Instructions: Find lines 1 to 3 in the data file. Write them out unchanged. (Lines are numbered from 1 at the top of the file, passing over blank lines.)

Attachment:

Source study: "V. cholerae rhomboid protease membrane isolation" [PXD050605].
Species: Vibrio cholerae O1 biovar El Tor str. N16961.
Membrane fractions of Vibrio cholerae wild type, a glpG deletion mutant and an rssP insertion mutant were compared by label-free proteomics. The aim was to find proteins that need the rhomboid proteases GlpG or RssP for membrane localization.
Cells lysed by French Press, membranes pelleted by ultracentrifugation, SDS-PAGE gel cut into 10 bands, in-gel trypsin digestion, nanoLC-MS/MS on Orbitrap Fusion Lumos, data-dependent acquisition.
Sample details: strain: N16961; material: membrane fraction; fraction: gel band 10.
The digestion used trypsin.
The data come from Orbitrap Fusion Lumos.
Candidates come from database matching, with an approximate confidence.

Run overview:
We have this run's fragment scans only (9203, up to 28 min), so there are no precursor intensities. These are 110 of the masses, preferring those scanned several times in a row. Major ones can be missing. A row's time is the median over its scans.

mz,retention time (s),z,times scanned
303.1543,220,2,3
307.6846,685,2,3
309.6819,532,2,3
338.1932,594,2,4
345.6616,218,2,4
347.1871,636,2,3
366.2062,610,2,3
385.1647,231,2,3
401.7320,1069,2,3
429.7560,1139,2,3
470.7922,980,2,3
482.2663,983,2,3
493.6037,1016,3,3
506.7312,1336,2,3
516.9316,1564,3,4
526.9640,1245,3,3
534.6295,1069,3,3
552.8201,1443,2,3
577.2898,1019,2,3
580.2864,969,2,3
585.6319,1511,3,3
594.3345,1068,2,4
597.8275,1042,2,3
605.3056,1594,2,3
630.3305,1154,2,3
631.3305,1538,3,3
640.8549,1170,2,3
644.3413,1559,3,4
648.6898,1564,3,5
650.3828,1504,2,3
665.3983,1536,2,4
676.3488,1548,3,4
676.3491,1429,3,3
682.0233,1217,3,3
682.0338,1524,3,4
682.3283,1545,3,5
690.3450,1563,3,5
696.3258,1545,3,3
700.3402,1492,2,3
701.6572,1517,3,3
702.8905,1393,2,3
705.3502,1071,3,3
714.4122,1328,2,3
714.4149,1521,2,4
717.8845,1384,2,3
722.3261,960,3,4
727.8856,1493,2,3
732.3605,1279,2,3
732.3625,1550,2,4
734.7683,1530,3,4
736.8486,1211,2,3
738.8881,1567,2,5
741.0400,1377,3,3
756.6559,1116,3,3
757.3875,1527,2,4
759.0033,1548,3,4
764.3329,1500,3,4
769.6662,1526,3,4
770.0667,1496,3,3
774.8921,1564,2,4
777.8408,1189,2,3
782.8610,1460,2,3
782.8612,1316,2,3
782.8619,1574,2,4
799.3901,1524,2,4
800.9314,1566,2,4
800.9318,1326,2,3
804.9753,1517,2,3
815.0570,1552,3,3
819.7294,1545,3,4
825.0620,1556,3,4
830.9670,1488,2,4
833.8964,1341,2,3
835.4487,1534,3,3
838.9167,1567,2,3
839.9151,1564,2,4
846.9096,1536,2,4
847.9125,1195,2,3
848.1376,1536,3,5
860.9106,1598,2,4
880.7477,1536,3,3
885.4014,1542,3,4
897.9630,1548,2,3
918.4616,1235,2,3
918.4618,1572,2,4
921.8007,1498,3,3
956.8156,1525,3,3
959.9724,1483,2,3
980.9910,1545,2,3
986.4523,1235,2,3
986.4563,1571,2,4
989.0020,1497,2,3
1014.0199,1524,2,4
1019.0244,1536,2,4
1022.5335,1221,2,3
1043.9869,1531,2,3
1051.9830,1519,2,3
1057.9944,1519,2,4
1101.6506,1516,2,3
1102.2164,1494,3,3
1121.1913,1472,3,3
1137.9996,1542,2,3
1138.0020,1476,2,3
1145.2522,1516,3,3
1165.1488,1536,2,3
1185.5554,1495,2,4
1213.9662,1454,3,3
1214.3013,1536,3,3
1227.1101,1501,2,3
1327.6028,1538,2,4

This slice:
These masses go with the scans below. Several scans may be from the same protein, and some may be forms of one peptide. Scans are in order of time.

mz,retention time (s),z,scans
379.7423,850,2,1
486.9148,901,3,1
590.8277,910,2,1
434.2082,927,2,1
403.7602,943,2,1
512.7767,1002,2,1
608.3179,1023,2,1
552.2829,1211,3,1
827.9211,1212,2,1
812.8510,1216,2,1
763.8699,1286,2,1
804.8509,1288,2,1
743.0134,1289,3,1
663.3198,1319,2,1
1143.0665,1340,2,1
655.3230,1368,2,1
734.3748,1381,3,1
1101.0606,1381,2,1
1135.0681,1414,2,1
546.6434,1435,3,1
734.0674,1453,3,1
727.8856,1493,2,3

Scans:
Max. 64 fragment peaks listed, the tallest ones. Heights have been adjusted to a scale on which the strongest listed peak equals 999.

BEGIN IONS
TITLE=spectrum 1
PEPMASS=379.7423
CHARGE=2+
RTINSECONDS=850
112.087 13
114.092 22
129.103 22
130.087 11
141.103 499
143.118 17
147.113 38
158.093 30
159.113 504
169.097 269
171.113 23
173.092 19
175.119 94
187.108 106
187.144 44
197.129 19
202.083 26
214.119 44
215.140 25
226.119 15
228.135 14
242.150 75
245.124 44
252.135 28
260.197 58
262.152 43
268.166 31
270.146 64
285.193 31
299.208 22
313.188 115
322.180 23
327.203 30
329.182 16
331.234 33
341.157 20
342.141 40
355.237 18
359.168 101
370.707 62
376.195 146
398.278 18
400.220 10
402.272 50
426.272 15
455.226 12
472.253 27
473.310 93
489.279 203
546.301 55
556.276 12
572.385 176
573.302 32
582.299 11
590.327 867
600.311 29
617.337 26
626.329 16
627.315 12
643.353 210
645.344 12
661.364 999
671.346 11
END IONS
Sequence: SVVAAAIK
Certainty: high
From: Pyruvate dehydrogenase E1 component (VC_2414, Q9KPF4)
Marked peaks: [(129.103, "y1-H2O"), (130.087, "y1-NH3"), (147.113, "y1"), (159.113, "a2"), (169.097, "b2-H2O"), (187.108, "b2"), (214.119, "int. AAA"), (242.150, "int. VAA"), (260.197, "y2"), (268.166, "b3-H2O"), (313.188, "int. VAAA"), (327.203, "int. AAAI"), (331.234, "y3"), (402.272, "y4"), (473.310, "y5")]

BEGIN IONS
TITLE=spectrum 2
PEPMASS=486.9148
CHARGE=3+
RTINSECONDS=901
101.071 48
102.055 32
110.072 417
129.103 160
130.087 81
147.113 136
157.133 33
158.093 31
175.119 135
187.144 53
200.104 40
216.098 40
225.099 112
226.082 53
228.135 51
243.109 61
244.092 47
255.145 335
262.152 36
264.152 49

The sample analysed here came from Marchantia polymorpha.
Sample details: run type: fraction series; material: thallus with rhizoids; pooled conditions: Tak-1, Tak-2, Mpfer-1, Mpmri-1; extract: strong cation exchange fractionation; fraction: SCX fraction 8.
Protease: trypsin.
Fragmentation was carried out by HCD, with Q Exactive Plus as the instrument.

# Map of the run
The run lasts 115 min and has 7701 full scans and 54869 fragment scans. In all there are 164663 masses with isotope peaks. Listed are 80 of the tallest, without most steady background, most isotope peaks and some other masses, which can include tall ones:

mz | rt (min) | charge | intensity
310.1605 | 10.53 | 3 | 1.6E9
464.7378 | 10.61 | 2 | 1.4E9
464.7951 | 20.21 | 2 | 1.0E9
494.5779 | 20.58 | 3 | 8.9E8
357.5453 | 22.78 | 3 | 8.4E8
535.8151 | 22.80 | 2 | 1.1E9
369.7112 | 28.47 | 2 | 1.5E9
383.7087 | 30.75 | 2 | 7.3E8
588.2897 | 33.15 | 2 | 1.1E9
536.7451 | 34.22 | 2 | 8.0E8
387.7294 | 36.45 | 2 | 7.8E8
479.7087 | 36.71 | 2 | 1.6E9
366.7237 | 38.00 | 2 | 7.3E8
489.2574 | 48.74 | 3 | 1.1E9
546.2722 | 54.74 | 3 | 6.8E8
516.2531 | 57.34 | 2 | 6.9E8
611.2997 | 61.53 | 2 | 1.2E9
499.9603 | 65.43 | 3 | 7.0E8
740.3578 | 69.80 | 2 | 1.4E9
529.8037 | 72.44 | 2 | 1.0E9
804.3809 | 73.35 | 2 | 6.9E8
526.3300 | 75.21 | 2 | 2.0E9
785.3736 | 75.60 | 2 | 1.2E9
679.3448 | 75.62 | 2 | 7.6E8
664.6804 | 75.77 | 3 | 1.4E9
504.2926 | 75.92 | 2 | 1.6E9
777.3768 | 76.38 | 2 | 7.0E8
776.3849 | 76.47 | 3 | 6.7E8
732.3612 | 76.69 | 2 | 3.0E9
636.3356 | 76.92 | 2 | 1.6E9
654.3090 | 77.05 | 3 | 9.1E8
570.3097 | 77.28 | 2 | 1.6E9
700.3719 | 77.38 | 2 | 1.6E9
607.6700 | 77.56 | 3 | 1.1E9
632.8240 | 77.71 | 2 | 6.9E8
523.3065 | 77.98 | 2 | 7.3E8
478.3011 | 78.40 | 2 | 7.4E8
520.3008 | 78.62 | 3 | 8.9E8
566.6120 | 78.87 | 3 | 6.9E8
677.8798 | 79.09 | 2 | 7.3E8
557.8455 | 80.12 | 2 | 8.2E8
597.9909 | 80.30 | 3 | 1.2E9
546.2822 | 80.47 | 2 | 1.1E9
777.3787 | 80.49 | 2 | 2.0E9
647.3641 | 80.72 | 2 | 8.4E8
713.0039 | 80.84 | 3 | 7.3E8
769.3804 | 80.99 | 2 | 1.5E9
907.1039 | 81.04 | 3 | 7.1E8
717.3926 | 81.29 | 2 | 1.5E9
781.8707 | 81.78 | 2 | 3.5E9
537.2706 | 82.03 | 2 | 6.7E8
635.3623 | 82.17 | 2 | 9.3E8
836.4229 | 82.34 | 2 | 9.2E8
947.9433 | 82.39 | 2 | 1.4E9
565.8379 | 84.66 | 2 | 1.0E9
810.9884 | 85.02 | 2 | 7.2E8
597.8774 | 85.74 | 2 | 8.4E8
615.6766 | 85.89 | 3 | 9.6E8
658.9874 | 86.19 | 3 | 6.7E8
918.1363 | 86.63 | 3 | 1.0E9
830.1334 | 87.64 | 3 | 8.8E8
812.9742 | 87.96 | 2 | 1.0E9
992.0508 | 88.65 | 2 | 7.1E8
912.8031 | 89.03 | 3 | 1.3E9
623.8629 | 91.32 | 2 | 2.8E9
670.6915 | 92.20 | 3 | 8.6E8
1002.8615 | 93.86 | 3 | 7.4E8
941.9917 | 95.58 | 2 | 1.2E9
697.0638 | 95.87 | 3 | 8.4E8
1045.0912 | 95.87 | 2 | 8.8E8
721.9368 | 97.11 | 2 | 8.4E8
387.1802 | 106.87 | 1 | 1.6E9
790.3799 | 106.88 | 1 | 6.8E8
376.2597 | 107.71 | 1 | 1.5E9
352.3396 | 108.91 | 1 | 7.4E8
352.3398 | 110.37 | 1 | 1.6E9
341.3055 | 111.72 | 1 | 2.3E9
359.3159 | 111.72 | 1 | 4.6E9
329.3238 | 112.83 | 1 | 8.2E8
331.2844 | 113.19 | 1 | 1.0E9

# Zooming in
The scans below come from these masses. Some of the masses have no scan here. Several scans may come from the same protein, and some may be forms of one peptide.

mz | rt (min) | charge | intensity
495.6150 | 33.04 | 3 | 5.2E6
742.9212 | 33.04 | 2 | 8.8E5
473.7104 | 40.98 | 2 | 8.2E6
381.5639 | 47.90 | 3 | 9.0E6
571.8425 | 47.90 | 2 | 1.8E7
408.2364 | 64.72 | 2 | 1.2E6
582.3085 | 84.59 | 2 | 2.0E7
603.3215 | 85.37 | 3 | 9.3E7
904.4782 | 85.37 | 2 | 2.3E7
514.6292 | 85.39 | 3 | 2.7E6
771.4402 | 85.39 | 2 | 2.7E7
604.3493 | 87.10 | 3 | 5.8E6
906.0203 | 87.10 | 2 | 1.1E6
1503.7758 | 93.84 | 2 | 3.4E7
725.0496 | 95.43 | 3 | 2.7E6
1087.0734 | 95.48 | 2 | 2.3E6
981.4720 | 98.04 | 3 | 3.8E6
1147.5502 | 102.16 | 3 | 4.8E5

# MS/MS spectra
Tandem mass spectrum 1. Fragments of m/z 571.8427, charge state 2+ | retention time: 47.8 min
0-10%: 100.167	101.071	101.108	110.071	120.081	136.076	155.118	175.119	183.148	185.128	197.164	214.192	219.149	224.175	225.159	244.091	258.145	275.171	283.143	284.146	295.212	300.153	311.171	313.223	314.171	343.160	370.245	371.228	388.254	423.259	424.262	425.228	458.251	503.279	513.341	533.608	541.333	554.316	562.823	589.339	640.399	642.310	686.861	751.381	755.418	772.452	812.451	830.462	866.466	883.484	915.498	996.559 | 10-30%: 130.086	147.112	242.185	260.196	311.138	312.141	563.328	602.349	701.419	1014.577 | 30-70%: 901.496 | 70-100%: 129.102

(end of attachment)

Source study: "V. cholerae rhomboid protease membrane isolation" [PXD050605].
Species: Vibrio cholerae O1 biovar El Tor str. N16961.
Membrane fractions of Vibrio cholerae wild type, a glpG deletion mutant and an rssP insertion mutant were compared by label-free proteomics. The aim was to find proteins that need the rhomboid proteases GlpG or RssP for membrane localization.